The problem is not you. Putting yourself out there, especially writing so well about it through your content can hit off the wrong note with some people. They may react negatively to you, and it’s not because you truly offended them. They are often, unhappy in their personal situation possibly miserable with their achievements (or lack of)- that your success becomes painful to watch. I used to be disappointed with the behaviour of people, but eventually when I tried to imagine the situation they are probably in, I became more sensible to their emotions. I became more tolerant, and I eventually let them be. Trust me, people who are doing better than you, have no time to make your life difficult.
Make personal branding work for you.
Since I’ve started LinkedIn in January 2017, it has been amazing for me. I felt my experience on Facebook truly taught me lessons the hard way on how to win the right people as my followers, and how to seek opportunities after I won them over. Giving time to personal brand comes with both the time investment (possibly monetary injection) and definitely, the provocation of negative reactiveness from people you never knew. That is what happens, when you share to a pool of infinite number of people from all over the world – considering they all come from different backgrounds, gone through different experiences and raised in a different upbringing.
Know exactly who you are trying to attract. I often share stories of my business development, and my personal life (to a reasonable limit) – so people know what I do and what kind of person I really am. I wanted to build trusting relationships with business people, who would benefit from my business trading their support to grow it. I am not here to seek sympathy for my trouble or woes, defame or condemn someone else, or create commotions over small petty matters. Once you’ve truly worked out your target audience, you will plan strategic postings knowing exactly what content to showcase.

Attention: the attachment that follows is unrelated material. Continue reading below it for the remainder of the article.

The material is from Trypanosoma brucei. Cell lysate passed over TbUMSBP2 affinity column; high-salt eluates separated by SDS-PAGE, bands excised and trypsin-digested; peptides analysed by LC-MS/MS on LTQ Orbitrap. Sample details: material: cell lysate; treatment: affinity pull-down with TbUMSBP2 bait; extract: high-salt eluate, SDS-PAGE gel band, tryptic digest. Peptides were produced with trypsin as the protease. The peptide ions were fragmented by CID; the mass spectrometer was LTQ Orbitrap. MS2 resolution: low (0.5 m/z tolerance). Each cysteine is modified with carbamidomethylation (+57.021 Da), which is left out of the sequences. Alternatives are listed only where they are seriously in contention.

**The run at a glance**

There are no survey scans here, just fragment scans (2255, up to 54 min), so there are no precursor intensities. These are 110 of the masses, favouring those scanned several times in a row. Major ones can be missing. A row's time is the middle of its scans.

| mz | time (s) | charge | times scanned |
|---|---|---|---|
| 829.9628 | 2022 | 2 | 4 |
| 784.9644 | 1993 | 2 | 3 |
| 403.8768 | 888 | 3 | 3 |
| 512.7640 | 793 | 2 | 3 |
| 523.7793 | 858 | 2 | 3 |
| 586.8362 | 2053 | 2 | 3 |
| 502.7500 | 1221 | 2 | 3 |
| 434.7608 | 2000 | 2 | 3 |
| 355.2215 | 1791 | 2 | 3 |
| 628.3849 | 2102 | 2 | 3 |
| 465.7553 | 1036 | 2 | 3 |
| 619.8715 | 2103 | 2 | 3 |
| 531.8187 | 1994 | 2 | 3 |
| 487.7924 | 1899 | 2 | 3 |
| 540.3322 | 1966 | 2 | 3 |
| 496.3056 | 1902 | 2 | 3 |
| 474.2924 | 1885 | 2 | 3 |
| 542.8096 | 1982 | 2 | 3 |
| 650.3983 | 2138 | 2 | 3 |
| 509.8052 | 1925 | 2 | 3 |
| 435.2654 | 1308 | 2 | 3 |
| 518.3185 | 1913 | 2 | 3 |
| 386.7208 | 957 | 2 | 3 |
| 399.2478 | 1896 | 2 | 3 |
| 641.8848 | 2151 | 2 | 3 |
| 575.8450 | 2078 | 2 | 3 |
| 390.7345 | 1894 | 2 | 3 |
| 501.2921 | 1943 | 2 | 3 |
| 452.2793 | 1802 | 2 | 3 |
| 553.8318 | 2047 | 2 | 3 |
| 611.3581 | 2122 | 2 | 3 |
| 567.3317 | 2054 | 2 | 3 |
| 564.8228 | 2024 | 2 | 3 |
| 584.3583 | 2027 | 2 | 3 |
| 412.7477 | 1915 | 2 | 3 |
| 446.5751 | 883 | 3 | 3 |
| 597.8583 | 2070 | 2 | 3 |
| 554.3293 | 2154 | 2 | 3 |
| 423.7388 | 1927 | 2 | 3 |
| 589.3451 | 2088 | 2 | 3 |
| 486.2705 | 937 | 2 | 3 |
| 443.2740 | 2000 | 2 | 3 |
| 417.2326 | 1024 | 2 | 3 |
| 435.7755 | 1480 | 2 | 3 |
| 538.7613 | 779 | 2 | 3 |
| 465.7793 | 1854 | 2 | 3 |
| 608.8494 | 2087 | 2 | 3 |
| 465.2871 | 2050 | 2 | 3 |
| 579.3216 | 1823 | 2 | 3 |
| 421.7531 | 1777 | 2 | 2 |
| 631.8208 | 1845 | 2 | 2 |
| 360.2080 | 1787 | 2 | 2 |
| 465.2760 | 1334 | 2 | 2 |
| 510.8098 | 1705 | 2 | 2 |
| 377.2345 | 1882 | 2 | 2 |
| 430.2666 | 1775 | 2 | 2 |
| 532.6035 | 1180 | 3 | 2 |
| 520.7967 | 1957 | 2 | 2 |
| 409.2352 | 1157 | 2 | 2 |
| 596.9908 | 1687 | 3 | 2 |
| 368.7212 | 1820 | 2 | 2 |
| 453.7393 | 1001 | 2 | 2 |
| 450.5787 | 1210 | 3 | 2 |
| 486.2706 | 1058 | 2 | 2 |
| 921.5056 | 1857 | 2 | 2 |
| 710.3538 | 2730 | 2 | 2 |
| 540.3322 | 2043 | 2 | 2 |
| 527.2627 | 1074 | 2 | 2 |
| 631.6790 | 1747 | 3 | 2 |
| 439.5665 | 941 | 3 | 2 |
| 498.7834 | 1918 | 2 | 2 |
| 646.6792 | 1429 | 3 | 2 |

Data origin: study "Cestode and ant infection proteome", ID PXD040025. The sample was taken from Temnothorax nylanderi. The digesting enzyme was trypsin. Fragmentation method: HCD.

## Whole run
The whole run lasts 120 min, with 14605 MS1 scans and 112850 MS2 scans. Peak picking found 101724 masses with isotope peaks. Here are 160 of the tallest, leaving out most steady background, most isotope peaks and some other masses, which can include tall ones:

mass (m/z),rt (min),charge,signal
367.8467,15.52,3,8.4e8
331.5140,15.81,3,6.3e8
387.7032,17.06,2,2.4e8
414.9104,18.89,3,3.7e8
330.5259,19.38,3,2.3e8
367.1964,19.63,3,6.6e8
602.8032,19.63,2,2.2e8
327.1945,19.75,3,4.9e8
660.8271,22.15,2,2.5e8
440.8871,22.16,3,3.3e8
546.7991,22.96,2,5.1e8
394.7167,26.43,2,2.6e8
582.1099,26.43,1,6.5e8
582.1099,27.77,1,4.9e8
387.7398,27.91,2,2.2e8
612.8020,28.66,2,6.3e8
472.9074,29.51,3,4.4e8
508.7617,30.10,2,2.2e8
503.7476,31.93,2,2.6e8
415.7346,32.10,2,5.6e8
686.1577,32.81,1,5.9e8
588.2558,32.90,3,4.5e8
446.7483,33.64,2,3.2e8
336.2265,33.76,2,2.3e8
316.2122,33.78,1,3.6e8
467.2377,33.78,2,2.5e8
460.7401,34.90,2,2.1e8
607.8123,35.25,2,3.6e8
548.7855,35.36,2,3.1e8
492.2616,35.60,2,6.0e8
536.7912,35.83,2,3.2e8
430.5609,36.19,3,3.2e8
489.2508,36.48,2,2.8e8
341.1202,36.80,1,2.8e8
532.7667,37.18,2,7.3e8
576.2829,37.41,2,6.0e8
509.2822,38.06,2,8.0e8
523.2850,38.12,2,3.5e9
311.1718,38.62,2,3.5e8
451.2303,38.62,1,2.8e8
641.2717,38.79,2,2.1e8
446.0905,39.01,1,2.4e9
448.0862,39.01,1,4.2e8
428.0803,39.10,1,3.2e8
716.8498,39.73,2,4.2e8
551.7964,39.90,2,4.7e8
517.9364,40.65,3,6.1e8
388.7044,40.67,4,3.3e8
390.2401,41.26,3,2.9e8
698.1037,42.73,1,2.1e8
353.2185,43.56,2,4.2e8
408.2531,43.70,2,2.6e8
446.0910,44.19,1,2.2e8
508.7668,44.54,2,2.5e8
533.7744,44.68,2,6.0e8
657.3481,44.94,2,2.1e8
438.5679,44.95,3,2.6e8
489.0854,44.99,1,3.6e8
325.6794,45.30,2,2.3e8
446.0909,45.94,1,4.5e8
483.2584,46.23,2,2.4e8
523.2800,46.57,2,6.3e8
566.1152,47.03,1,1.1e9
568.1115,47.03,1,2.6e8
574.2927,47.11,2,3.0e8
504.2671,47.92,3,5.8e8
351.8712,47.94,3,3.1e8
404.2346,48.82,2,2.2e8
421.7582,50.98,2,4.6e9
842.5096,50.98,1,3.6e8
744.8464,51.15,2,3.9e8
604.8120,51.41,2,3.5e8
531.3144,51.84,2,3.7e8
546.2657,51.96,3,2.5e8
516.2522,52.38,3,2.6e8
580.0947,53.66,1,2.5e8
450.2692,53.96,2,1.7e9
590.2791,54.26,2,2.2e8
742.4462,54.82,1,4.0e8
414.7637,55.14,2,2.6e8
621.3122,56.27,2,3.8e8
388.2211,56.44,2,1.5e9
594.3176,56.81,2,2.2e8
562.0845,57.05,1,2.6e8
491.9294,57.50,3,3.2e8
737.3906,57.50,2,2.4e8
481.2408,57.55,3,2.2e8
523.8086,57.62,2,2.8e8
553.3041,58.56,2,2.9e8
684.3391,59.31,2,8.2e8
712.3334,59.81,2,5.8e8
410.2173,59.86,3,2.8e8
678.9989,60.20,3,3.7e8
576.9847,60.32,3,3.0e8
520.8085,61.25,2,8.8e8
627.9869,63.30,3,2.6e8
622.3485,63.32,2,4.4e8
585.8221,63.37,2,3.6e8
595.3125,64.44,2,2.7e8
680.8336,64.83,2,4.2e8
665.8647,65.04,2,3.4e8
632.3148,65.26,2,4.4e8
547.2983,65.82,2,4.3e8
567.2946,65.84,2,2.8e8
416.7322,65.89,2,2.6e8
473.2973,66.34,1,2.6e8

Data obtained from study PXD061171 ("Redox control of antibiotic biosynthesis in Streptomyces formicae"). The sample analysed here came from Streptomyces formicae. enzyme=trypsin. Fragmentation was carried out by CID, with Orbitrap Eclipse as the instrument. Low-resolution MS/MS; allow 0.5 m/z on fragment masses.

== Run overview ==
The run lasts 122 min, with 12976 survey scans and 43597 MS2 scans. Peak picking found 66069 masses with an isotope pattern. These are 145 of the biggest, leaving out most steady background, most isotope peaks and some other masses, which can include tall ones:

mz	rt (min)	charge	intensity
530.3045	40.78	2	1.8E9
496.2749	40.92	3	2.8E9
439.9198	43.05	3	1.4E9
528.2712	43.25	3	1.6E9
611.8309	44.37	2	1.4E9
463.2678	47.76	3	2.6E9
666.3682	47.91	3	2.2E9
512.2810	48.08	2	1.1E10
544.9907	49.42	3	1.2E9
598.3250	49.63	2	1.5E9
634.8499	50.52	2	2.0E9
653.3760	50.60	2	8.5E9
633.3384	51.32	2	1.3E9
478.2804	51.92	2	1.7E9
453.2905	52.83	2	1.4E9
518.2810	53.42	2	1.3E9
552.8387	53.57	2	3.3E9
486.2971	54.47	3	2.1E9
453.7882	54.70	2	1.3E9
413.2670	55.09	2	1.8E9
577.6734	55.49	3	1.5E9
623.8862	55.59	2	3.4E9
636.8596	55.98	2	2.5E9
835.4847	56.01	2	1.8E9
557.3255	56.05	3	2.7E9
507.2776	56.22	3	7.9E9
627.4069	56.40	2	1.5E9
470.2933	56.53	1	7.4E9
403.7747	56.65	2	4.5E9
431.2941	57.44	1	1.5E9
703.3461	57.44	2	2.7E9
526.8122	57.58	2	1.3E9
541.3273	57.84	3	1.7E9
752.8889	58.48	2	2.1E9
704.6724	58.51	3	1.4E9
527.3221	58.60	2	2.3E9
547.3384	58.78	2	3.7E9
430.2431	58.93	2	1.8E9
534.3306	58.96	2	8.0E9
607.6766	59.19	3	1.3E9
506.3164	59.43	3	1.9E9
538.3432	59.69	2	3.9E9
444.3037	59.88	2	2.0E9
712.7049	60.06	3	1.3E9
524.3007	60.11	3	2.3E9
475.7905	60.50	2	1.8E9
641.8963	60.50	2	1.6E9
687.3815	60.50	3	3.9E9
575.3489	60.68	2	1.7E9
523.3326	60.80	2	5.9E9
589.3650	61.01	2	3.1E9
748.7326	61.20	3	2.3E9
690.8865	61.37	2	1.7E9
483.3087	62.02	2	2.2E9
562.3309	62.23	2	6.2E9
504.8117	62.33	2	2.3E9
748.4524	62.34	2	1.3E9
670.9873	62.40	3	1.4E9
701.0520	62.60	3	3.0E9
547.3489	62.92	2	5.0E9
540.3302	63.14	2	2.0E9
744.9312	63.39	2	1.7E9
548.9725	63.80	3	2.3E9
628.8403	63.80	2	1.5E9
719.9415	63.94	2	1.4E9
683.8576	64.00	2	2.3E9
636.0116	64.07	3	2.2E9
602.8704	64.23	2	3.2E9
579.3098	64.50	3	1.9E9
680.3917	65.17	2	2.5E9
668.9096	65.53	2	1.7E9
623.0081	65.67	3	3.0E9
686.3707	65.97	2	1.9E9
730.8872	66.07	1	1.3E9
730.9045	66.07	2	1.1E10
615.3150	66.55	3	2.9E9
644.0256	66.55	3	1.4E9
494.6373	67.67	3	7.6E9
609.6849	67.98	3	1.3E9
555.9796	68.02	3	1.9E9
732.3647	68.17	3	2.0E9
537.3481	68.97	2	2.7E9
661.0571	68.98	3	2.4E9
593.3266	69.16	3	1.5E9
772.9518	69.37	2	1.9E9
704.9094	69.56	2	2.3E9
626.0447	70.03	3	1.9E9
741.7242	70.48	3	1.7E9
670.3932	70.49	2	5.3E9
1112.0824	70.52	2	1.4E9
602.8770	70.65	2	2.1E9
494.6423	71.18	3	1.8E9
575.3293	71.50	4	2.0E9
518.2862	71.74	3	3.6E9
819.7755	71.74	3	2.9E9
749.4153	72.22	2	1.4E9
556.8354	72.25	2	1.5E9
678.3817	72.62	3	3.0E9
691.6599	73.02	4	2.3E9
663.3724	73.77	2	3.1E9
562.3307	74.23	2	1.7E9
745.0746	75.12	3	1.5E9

Ban negativity on your wall. You cannot control what people want to say, but within the confinement of your social media wall which is 100% in your control – you should. A policy I’ve implemented for my page on LinkedIn is that I am open for criticisms and feedback, or opposing views from the public as long as it was conveyed to me in a polite and constructive manner. And if this reasonable benchmark of proper etiquette is not met, I simply pay not attention negative and banned someone from the pleasure to continue to be negative on my wall.
How to effectively invest time to personal brand?
Create an asset library full of images, content write ups about event you’ve been or organised, people you’ve met and even your selfie in your work or personal environment. (used when sharing your personal story or thoughts).
Fully maximise the wording space of 160 words on LinkedIn, the more content is better so if you are promoting an event or a business, tell more stuff about it. When you get people’s attention to read what you write, you want to be convey them the full picture of what you are promoting.